During the 2019 January term in Oaxaca, Mexico, Bard CEP and MBA students visited various locations devoted to conservation and sustainable development. Each day was equal parts educational and inspiring, but our visit to La Mesita in San Pablo Etla stood out to me in a particular way. La Mesita, an eco-tourism project, and environmental education center that overlooks the community of San Pablo Etla is cared for by a small staff of maybe four. The restored hillside is abundant with shrubs and agave, giving way to several structures and statues that emphasize a promise to protect the land. While La Mesita offers breathtaking views and is symbolic of a community’s commitment to conservation, the two impressive women that addressed us that day deserve special recognition.
Seeing the landscape and butterflies with Minerva’s guidance
Our tour was guided by Minerva, a woman primarily responsible for the successful restoration of the biodiversity at La Mesita. Minerva doesn’t have an official title, but her extensive knowledge is equivalent to that of a trained ecologist.
As we began up the trail, Minerva told us that 12 years ago, the region looked entirely different, degraded and void of the abundant vegetation currently covering the area now. She led us to the first nursery where native and medicinal plants are grown and cared for until they are ready to be transplanted in the area. Minerva recalled that, when the project was in its infancy, there remained only one juniper. Turning to the rows of saplings, she told us there are now over 7,000 junipers in the region. While answering questions about the relocating process she smiled and sighed “I wish I had more time,” expressing how difficult it is to replant everything in the nursery.
We cut across the path to the neighboring nursery that Minerva also runs. The community butterfly nursery at La Mesita currently houses 5 different species. Butterflies are considered one of the most important pollinator species, second to bees, and they serve as good climate and bioindicators. I wrote the equation in my notes “butterflies + more butterflies = a well-conserved forest.” With that said, Minerva has been tirelessly working on rehabilitating the butterfly population in San Pablo Etla, attending as many classes she can find the time for. As she held up a stick with an attached cocoon, the result of careful propagation, Minerva gleams, telling us of the 400 monarchs she released last year. I couldn’t help but be in complete awe of Minerva’s devotion to the restoration efforts at La Mesita, amazed by all the energy she pours into her work.
“Soy cientifica”: Alfonsina’s research
Already enamored by Minerva’s dedication, we redirected our attention to Alfonsina Arriaga-Jiménez, a Research Scientist focused on the biogeography and ecology of dung beetles in altitudinal gradients. Alfonsina has accompanied Bard students during their trip to Oaxaca for the past 3 years and significantly contributes to the experience with both her lively presence and rich knowledge of montane ecosystems.
She explained her research and the paper she recently published on the new species her and her team discovered at La Mesita during the wet season of 2017. She discussed the vital role of dung beetles as key decomposers, critical for a healthy ecosystem. As she held up a shadowbox of different species of dung beetles found in the region, I became fixed on the writing on her shirt, “Soy cientifica” with the female symbol cleverly replacing the “t.” The shirt is a statement, “I am a woman scientist,” articulating the necessary and unavoidable inclusion of women and girls in science and technology fields. She probably got the shirt from the Institute of Ecology in Veracruz, where she completed her Post Doc. The school held a meeting, using the framework of International Day of Women and Girls in Science (February 11th), to promote stories of outstanding women in research and encourage young girls to pursue careers in science.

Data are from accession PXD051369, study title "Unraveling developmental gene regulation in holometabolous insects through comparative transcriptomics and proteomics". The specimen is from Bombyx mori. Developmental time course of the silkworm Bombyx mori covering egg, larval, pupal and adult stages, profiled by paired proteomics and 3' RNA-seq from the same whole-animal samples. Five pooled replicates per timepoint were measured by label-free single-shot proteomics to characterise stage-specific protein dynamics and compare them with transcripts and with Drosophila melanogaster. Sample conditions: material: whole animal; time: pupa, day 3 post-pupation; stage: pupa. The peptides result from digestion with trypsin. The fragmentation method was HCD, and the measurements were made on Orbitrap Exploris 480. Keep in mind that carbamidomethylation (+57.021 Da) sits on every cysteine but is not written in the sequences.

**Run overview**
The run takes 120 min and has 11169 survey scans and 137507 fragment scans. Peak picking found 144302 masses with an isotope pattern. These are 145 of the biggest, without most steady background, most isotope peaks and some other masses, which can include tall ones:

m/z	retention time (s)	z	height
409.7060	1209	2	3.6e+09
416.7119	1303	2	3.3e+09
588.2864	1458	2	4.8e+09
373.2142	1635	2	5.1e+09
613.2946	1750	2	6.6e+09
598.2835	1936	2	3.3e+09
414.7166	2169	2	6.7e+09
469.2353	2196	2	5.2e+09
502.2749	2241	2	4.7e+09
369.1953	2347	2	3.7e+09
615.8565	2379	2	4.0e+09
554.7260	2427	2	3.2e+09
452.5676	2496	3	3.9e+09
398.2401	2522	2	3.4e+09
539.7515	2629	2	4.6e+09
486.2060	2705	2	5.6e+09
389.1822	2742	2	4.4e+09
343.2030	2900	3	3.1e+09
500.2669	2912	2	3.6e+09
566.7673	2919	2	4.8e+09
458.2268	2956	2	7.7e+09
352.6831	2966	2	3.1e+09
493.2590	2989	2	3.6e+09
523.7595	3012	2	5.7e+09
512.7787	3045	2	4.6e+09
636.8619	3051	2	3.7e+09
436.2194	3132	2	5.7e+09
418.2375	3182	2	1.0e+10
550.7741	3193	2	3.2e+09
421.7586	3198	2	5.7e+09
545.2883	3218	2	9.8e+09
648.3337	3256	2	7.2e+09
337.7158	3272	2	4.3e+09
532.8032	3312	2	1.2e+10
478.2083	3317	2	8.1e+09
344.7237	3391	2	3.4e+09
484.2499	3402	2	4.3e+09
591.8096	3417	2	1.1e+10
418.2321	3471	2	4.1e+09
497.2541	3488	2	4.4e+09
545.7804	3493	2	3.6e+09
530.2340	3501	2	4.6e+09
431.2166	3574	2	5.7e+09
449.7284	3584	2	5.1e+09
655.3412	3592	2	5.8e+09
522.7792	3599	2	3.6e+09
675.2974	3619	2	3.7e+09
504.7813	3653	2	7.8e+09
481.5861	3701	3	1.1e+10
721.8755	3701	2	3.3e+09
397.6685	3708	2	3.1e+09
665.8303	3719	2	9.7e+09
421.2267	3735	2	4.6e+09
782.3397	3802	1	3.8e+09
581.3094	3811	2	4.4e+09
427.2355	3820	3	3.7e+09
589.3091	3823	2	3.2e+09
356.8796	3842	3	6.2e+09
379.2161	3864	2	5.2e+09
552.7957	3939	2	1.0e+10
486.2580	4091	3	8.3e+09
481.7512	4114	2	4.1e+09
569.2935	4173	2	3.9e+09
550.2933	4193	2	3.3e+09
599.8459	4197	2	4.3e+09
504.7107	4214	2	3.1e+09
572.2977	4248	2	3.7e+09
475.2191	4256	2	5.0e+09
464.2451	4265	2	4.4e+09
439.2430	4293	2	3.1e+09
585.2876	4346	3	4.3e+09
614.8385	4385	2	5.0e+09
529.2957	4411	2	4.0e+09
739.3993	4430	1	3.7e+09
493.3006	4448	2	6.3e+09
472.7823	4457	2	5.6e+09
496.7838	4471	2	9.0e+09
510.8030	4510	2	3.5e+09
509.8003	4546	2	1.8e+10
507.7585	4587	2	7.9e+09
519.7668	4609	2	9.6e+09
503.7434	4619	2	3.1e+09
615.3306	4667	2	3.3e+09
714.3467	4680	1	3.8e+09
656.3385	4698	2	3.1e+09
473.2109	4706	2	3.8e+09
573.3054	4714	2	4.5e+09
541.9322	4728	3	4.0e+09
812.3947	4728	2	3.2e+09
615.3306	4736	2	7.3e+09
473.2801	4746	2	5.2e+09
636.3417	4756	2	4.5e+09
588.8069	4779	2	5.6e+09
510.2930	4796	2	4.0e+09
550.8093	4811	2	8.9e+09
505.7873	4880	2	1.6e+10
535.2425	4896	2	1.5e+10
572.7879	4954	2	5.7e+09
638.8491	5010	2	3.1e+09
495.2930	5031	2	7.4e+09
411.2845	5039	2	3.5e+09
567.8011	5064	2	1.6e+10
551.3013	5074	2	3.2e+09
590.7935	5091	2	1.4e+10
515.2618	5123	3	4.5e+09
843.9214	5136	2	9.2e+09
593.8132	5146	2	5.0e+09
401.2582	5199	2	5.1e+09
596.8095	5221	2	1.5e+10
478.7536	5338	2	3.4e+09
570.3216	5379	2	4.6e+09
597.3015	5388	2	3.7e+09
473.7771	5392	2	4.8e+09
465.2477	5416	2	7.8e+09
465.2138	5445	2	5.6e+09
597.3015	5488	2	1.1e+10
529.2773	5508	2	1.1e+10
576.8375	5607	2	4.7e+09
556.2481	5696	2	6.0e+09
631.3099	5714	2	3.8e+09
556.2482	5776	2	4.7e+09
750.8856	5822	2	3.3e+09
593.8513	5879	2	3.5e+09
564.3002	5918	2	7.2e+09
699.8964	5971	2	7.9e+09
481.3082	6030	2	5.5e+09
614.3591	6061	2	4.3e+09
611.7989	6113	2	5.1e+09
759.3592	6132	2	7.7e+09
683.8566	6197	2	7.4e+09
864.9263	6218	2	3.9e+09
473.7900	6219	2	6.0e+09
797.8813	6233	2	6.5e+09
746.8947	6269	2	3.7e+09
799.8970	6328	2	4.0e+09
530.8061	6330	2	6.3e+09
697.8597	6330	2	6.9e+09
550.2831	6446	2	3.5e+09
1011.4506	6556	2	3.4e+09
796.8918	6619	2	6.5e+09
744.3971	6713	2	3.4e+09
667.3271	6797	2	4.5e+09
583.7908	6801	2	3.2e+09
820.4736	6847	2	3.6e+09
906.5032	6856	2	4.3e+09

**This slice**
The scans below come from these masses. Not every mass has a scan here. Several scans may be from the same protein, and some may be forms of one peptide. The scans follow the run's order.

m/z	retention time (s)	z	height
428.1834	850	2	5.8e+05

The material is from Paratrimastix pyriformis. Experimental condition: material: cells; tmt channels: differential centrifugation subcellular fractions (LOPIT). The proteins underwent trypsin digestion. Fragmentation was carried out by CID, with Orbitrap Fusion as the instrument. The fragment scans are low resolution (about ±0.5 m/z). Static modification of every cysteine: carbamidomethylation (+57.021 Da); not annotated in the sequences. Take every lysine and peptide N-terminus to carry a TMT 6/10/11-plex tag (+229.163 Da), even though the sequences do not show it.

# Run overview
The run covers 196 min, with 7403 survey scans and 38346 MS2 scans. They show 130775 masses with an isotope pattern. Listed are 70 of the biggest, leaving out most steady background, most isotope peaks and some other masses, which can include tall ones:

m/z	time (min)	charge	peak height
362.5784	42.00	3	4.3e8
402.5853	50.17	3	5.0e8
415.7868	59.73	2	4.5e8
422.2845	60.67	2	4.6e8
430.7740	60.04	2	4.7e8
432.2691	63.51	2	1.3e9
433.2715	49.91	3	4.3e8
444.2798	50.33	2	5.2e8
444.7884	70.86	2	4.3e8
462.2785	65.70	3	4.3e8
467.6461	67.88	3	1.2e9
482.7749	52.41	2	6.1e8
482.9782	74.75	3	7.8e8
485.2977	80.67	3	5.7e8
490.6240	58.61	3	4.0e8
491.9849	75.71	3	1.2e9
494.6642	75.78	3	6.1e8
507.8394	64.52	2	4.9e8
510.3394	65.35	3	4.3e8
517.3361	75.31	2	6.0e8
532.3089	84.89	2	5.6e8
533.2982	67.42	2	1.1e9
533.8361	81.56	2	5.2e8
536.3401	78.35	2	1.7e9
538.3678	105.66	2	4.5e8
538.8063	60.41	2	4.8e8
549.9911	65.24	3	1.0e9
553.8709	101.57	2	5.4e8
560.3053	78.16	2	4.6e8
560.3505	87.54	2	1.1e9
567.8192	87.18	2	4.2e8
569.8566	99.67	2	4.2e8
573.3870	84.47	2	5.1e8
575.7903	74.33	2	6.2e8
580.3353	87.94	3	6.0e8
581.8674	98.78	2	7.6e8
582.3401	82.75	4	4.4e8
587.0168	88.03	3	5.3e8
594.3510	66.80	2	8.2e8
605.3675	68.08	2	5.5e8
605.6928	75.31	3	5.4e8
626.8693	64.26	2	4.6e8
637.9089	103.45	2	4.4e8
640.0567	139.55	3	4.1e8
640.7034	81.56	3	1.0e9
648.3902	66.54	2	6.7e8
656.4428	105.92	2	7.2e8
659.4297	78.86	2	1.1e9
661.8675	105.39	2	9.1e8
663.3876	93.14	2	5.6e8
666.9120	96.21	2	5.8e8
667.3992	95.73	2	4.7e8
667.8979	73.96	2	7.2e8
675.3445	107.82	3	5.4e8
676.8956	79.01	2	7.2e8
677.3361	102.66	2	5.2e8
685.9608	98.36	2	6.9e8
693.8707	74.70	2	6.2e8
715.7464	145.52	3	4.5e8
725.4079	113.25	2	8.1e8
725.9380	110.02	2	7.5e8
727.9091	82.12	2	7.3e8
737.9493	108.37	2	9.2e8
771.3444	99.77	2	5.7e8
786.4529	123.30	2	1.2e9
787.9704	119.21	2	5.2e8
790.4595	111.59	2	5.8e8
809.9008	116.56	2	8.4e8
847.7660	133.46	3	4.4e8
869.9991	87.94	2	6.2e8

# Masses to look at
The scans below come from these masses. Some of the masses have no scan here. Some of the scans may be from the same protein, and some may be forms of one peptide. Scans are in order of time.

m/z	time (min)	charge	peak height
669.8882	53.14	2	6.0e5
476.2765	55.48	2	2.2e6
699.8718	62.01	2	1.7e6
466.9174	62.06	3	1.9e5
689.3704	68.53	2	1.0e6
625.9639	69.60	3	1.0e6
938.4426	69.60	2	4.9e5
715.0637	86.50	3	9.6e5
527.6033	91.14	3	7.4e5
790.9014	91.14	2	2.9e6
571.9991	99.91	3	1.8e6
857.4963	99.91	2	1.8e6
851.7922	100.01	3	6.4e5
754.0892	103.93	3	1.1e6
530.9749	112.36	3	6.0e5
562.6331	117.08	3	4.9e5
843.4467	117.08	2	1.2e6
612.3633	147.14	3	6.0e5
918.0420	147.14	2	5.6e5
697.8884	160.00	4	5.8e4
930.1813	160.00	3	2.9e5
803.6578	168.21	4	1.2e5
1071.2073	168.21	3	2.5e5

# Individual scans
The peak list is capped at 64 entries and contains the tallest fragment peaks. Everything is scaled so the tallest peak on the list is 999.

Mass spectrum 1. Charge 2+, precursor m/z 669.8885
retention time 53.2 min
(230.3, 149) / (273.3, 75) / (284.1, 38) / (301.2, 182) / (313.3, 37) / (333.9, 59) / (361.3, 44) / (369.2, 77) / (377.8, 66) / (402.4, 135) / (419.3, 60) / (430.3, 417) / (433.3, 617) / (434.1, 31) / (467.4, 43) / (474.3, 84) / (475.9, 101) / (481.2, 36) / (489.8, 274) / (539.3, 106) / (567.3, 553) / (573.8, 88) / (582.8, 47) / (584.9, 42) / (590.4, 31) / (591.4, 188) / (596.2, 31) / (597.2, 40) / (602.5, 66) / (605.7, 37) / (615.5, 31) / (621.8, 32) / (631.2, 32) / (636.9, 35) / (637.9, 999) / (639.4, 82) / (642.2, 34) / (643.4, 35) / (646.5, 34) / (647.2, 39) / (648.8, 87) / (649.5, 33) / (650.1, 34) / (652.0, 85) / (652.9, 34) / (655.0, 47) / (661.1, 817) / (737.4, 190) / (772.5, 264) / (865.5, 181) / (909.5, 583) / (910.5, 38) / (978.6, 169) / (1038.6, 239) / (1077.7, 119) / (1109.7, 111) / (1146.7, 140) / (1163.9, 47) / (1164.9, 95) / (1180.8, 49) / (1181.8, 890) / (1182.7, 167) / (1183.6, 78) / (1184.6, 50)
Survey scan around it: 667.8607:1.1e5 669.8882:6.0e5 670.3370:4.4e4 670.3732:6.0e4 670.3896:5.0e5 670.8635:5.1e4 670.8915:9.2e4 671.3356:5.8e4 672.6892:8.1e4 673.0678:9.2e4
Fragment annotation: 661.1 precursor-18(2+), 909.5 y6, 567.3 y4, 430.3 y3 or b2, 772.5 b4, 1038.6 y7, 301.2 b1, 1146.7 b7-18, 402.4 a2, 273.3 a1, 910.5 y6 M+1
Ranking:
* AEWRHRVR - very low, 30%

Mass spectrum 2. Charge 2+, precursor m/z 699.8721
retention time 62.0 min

I thought about the two women, both with years of experience and driven by sheer passion. I wondered what obstacles they might have encountered before being viewed as experts. Luckily, I had the opportunity to sit down with Alfonsina later in the week and asked that very question. She told me it was difficult returning to Mexico for her fieldwork after receiving her Ph.D. in France, trying to get people to see her as a researcher and not just a girl. She said when she traveled to communities with her male assistant, people would direct all their questions towards him, regardless of how much authority Alfonsina displayed. Being a young and single woman, Alfonsina had to work twice as hard to prove her position as the lead researcher, even her most significant achievements were questioned. Our conversation circled back to Minerva, both of us admiring her commitment to the ongoing project at La Mesita. I regretted not taking the time to ask Minerva her experience as a woman in her role. I thought about her enthusiasm on the topic of junipers and butterflies and imagined her response to be similar to Alfonsina’s, “it’s complicated, but if you love something, you make it work.”